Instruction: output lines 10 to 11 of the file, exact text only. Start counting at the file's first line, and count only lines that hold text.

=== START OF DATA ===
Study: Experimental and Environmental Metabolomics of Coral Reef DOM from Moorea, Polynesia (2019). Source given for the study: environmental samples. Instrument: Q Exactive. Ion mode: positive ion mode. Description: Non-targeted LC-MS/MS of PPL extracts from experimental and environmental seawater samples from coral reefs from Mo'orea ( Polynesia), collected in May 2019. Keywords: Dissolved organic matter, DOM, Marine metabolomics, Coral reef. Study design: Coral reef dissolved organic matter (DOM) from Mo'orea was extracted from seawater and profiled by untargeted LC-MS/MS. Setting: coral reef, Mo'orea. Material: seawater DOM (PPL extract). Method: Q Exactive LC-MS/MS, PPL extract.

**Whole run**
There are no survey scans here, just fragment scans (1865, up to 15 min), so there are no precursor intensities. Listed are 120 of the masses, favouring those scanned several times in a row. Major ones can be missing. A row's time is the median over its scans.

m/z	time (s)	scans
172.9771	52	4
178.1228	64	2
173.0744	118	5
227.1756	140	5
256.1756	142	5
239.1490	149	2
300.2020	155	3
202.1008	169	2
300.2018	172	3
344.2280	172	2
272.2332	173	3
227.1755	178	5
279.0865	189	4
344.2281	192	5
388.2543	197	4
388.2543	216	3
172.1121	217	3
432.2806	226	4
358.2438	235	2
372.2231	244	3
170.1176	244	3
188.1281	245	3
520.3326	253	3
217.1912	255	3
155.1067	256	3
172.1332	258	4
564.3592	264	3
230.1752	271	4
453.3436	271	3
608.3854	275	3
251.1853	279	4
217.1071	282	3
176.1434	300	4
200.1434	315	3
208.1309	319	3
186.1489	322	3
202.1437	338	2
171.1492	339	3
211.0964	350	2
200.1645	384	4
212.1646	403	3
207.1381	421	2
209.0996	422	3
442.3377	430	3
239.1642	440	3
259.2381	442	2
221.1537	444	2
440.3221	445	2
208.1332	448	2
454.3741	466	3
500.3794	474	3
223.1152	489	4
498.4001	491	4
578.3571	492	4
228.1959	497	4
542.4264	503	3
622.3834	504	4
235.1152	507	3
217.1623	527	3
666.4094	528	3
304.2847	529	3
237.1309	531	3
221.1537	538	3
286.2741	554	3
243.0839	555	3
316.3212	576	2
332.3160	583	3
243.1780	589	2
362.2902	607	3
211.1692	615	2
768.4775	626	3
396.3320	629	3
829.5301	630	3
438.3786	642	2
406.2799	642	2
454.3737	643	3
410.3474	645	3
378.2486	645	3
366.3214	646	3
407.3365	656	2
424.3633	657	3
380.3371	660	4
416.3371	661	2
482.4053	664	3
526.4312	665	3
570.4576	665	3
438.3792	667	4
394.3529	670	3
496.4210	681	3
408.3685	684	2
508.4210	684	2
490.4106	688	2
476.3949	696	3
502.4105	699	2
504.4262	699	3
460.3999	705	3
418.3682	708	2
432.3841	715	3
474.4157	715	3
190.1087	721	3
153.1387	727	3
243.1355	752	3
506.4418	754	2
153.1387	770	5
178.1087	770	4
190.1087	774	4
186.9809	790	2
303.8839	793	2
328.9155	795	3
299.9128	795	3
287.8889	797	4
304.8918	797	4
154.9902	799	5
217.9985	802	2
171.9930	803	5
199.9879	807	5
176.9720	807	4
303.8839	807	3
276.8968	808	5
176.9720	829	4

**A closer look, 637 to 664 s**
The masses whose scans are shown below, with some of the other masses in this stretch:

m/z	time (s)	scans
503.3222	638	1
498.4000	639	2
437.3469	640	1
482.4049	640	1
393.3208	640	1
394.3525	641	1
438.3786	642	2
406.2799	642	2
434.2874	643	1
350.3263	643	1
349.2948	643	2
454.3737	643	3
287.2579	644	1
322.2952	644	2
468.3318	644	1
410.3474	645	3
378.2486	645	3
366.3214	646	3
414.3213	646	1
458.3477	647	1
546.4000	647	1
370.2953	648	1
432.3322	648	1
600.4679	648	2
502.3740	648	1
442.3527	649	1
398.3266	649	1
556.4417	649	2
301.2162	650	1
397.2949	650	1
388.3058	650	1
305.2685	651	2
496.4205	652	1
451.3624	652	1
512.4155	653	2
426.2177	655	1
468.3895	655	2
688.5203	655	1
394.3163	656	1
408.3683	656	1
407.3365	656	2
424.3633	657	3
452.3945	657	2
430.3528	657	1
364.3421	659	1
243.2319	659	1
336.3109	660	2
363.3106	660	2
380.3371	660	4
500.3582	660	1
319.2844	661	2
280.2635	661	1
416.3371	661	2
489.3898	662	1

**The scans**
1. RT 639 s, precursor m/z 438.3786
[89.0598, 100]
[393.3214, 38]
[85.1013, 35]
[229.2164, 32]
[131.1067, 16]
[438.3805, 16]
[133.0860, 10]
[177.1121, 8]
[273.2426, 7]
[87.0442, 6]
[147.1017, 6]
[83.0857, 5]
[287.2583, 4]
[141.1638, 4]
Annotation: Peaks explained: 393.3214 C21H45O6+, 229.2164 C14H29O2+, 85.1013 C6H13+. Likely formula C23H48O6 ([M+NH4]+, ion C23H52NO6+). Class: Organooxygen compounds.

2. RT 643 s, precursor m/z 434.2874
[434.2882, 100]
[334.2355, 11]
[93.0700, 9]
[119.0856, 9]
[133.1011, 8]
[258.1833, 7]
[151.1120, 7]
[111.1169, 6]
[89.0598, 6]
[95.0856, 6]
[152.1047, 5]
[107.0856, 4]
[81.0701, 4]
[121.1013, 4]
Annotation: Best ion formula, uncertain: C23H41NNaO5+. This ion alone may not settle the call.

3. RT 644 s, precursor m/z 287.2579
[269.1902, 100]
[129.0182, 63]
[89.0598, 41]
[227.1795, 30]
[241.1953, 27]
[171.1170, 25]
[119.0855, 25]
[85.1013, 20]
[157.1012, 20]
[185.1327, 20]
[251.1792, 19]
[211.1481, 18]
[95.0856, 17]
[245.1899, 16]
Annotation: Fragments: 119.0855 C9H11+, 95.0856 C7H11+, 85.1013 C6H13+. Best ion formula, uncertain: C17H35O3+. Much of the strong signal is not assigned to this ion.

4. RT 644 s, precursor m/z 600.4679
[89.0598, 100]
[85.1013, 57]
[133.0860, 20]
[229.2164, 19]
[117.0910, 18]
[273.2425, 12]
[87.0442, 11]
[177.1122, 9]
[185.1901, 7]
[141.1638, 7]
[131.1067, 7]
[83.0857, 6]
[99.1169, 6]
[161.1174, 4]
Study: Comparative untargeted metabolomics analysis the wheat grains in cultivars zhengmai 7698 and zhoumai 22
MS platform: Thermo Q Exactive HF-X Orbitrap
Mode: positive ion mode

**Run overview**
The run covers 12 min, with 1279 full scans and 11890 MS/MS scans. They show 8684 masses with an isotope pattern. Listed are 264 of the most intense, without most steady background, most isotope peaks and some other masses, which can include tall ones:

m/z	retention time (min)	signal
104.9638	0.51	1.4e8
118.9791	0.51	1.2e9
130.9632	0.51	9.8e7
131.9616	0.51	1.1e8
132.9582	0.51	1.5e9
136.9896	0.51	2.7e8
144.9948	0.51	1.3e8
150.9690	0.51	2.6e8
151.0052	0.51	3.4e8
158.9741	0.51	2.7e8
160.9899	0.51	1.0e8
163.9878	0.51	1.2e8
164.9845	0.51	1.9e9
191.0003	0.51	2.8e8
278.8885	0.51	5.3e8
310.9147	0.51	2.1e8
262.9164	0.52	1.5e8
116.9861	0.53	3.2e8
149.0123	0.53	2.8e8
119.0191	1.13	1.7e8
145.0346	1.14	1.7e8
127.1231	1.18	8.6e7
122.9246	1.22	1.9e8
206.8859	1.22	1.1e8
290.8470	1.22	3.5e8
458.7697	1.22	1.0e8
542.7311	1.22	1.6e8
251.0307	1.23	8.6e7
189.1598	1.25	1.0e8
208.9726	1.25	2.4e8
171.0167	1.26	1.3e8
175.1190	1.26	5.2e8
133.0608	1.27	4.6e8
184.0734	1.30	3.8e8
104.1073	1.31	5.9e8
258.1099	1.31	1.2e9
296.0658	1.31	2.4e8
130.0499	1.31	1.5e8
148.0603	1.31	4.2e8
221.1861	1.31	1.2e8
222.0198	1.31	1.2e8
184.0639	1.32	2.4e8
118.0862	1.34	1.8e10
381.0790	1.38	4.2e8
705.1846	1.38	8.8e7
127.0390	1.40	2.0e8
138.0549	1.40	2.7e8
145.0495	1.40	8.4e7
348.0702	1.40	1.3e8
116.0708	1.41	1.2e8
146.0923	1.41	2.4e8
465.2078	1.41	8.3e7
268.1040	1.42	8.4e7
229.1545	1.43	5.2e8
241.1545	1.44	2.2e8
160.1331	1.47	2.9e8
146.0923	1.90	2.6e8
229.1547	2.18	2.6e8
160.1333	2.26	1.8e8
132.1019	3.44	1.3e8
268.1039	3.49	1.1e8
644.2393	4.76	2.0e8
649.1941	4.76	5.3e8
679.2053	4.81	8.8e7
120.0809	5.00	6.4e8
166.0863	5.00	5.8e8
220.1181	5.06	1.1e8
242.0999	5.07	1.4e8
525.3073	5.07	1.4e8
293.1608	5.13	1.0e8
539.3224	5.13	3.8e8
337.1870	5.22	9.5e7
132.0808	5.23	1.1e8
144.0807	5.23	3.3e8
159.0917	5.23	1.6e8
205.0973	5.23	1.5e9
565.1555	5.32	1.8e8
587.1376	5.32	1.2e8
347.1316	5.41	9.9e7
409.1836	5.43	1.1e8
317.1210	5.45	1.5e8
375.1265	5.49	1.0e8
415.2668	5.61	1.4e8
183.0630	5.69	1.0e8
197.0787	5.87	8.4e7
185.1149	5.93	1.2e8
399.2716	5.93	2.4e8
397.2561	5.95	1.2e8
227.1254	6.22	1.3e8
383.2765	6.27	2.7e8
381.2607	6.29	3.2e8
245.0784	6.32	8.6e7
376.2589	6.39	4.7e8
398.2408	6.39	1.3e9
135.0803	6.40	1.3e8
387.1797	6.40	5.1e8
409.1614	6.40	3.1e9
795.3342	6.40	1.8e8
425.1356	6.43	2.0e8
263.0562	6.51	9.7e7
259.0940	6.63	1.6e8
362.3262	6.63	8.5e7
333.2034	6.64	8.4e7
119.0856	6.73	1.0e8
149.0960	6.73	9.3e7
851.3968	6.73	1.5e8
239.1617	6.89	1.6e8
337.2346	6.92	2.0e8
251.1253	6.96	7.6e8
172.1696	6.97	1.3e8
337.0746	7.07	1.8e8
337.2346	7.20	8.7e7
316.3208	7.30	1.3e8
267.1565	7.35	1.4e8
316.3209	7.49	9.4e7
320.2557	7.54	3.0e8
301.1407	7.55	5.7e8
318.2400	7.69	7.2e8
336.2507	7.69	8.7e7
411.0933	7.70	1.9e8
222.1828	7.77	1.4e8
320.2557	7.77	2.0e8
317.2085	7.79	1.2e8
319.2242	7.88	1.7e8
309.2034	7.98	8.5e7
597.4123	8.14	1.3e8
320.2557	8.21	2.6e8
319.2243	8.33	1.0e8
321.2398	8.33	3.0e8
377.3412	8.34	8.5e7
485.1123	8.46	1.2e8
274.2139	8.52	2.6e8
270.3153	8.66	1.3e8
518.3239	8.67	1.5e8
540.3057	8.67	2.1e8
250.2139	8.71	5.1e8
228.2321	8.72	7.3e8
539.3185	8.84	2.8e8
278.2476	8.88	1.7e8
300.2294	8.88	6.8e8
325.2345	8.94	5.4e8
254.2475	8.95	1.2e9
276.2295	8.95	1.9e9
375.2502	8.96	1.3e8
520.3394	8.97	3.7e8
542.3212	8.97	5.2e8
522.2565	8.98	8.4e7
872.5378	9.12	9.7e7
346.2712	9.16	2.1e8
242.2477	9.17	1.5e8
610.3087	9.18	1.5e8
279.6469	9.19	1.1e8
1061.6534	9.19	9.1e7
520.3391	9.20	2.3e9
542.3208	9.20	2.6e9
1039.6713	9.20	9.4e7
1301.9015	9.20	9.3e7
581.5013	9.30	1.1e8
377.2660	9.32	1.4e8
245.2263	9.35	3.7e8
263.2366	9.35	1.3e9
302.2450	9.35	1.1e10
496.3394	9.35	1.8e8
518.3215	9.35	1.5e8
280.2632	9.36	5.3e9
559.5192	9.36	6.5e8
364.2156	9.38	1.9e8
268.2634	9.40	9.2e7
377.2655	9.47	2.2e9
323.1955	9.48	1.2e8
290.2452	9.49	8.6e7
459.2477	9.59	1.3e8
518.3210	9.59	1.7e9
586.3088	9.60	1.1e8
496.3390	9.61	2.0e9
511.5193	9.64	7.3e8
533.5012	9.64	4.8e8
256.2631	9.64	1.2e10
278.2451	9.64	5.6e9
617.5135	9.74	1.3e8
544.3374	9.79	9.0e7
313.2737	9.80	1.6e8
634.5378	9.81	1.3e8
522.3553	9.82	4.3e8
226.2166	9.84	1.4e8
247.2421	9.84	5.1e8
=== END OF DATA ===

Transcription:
239.1490	149	2
300.2020	155	3